Foner and Branham (1998) once argued that public address “remains a pervasive and important practice in American political and social life (p. 1).” The objective of this essay is to explore the 44th U.S. President, Barack Obama’s commencement address to the graduating class of Morehouse College. More specifically, I examine the Afrocentric qualities of Obama’s epideictic rhetoric to demonstrate how Afrocentricity promotes not only, a collective and humanistic approach to communication, but also possess persuasive characteristics that invite reflection and change through the epideictic genre. Implications suggest that Afrocentricity, as a lens, facilitates a more robust comprehension of the potential power of the epideictic genre that has the potential to shape societal change to bring about a more just and democratic society.

Erica Cooper, East Carolina University 


Twitter: @EricaCo8637620

Instagram: efcooper1922

Erica Cooper hails from the midwest (Wisconsin) and completed her graduate studies at Indiana University. Currently, she serves as the co-director of the African and African American Studies program and teaches in the School of Communication at East Carolina University. She has published on topics such as the rhetoric of race in law, critical race theory, critical rhetorical theories, and the one-drop rule. Erica's other research interests include the rhetoric of health and race, Black Power rhetoric, and colorism in the media.

Paper Title: The Rhetoric of Equality: A Fantasy Theme Analysis of African American Oratory During Reconstruction 

In this analysis, I propose that dramatistic theory can offer an effective means for understanding African American rhetoric as a tool for social change. Specifically, I make a case for the utility of Symbolic Convergence Theory and its accompanying methodology, Fantasy Theme Analysis, in the context of analyzing African American oratory during the period of Reconstruction. I argue that FTA features the symbolic realities or rhetorical visions of African American orators directly after the Civil War. During this 12-year period, three distinct rhetorical visions exist within African American discourse. Although each vision has a distinct fantasy type, collectively they operate as a means of revealing a shared ideology among African Americans. These orators develop rhetorical visions where “equality” is defined as either natural, social, or political rights. "Equality," a mainstream American ideal, is a common thread within each vision. “Racism” and “equality” are juxtaposed as “modal society fantasy themes" (Cragan and Shield, 1981). By doing so, African American orators directly confront and challenge the injustice caused by “racism” that has and continues to exist within the larger society. Therefore, African American orators are able to associate the survival of American "democracy" with promoting a vision where “equality” is elevated and “racism” is eradicated.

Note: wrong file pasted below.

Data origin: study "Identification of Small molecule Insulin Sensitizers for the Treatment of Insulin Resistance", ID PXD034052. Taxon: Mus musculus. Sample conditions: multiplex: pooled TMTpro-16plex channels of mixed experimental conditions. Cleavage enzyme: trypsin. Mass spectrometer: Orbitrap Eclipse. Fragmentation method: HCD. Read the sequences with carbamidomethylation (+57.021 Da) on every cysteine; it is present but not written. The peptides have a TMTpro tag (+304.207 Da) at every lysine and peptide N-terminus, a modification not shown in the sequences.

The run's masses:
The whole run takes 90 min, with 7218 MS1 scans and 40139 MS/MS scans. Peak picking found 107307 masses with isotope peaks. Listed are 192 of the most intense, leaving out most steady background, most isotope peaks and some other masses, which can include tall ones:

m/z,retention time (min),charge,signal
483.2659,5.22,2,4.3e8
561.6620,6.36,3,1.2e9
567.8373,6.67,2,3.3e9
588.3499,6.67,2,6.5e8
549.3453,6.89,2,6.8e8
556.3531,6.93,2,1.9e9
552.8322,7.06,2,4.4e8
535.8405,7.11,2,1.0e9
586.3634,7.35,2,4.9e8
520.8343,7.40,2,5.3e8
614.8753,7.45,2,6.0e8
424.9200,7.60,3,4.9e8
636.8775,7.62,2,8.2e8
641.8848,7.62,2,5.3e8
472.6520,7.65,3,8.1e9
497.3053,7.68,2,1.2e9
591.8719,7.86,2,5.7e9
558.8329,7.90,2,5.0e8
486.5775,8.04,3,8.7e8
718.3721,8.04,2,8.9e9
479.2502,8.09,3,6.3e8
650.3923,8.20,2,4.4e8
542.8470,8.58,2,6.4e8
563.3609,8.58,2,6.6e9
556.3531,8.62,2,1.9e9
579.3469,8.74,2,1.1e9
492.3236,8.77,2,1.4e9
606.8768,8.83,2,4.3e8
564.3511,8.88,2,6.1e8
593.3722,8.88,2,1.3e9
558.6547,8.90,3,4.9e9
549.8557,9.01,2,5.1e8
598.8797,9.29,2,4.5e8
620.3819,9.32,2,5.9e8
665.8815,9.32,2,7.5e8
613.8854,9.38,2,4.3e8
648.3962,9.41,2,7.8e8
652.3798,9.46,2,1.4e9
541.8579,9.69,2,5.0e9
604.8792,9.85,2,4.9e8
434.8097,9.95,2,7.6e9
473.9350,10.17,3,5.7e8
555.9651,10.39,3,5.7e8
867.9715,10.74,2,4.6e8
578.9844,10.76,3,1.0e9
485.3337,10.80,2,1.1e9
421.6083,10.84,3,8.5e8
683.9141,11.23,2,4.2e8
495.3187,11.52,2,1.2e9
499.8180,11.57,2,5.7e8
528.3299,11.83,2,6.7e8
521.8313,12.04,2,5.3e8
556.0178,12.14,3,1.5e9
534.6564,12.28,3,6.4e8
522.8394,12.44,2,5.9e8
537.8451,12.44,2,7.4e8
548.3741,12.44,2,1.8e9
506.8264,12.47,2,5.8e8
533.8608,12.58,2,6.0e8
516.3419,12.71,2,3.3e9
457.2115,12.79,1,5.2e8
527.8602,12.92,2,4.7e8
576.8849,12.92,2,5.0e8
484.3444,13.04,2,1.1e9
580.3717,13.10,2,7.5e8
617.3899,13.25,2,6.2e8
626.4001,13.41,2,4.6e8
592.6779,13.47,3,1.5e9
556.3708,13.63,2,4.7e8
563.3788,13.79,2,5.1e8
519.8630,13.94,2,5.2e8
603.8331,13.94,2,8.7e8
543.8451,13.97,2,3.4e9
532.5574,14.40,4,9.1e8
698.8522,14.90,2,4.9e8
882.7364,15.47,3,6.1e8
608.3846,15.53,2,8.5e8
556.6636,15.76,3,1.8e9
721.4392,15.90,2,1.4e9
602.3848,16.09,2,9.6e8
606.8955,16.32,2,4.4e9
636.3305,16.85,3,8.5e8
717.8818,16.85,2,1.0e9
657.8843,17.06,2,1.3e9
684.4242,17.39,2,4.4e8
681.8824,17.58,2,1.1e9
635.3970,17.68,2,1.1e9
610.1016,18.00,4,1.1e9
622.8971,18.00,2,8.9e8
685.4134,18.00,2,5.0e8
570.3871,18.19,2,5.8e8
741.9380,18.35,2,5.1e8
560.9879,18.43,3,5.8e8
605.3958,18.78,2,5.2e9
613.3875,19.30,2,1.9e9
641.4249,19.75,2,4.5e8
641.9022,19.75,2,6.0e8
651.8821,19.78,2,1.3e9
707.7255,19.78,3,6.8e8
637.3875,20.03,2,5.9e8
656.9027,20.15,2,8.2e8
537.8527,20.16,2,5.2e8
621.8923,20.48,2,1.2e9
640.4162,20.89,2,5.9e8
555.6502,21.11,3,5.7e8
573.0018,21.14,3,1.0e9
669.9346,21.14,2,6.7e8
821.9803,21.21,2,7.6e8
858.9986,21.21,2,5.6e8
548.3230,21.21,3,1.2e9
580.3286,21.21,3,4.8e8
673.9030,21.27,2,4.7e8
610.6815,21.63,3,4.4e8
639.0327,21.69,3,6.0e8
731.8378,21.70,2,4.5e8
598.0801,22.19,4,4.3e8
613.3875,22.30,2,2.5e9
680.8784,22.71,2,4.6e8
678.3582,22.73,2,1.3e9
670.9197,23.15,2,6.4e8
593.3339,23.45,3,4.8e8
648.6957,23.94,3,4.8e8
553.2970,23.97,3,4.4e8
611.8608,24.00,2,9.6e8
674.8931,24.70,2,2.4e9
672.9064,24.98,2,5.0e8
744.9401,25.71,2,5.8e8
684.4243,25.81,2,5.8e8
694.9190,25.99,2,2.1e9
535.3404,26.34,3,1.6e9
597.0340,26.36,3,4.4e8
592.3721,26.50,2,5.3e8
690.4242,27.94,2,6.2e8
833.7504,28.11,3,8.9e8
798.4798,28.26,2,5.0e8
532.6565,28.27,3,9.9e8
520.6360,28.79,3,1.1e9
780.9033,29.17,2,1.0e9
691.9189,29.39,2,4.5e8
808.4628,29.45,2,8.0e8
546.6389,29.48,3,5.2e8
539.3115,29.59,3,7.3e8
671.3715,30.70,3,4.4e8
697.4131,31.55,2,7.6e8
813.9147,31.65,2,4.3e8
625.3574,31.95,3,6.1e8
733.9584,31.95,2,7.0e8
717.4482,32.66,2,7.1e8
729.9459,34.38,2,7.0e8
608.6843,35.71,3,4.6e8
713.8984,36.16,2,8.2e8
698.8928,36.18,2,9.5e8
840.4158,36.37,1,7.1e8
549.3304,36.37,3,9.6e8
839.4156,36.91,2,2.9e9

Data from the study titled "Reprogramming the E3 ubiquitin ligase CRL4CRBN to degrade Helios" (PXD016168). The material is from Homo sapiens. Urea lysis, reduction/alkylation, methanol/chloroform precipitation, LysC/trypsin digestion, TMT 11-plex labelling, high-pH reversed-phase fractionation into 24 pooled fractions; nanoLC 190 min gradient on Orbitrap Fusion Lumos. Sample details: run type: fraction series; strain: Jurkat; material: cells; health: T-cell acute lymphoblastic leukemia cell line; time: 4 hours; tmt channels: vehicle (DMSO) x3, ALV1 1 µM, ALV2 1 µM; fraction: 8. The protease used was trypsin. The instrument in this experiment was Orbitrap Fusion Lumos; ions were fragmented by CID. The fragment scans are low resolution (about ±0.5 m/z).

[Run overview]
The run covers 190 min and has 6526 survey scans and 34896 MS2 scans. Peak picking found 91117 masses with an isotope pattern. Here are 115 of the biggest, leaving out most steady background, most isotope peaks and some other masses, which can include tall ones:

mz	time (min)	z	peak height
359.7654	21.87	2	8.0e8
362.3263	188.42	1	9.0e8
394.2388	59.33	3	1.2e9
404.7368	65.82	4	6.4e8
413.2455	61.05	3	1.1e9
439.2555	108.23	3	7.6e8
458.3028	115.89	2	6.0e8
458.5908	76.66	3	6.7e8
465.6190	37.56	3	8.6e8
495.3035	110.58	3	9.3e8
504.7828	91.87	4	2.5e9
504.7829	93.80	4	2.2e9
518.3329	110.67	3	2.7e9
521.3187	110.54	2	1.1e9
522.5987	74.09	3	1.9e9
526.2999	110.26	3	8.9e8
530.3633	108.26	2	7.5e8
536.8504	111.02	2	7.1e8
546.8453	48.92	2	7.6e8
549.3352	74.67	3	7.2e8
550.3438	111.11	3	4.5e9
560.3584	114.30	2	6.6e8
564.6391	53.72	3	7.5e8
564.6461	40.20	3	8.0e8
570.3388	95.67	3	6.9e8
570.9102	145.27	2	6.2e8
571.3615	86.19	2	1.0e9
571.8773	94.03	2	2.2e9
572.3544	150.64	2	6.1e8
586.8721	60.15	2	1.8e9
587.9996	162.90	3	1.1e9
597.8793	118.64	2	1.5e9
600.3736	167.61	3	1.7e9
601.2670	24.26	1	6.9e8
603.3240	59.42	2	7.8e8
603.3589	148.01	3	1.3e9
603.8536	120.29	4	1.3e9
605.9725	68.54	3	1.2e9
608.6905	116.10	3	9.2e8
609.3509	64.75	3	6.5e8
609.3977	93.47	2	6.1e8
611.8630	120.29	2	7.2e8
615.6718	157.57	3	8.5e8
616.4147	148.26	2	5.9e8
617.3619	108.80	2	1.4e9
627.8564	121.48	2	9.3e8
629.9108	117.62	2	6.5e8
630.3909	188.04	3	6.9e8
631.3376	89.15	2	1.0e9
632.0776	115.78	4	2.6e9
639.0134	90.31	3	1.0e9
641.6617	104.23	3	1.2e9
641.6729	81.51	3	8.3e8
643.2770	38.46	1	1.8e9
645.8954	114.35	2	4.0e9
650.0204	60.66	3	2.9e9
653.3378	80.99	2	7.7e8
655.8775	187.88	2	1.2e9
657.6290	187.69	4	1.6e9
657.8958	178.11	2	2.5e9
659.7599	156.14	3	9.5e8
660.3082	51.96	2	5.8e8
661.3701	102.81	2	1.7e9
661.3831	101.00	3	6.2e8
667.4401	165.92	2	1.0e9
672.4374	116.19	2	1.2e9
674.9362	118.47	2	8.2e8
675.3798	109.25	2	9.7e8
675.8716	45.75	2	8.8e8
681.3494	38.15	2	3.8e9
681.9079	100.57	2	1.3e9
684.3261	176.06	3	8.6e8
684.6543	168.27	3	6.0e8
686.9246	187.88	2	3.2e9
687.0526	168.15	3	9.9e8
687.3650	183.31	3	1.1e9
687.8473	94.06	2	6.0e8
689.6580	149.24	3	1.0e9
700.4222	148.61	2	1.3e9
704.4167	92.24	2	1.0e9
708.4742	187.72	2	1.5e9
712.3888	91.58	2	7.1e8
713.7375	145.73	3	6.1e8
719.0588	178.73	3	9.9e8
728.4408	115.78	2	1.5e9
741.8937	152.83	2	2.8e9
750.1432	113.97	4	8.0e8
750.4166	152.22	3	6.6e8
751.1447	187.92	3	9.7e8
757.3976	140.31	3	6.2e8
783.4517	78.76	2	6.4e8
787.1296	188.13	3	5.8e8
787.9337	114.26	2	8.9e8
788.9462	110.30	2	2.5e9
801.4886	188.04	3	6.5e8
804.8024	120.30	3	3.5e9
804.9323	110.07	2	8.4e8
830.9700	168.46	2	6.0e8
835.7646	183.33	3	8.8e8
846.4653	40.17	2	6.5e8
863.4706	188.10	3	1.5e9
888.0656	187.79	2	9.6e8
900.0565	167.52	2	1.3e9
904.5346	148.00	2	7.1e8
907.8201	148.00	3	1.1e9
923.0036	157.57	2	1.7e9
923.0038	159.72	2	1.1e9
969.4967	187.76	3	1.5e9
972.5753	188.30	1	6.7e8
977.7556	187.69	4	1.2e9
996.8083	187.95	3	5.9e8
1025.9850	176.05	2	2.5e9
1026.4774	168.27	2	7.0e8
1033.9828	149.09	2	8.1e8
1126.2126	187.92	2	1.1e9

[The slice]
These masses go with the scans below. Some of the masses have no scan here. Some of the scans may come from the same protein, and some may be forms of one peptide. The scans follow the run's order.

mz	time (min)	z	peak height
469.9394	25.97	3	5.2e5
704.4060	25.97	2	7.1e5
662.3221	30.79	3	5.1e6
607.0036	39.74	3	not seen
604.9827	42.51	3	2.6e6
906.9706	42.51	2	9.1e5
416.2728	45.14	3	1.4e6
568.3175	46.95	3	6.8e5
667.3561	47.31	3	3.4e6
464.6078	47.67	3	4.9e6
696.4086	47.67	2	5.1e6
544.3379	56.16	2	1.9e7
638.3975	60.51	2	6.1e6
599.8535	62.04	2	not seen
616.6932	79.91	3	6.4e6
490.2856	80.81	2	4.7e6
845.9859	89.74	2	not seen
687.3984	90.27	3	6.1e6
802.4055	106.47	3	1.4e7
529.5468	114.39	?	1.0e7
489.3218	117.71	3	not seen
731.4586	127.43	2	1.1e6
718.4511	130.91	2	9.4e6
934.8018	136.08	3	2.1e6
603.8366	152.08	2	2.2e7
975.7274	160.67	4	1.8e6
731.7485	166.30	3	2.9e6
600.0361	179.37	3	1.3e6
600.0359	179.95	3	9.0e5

Andrew Boge, University of Iowa


Twitter: @BOGE_wan_kenobi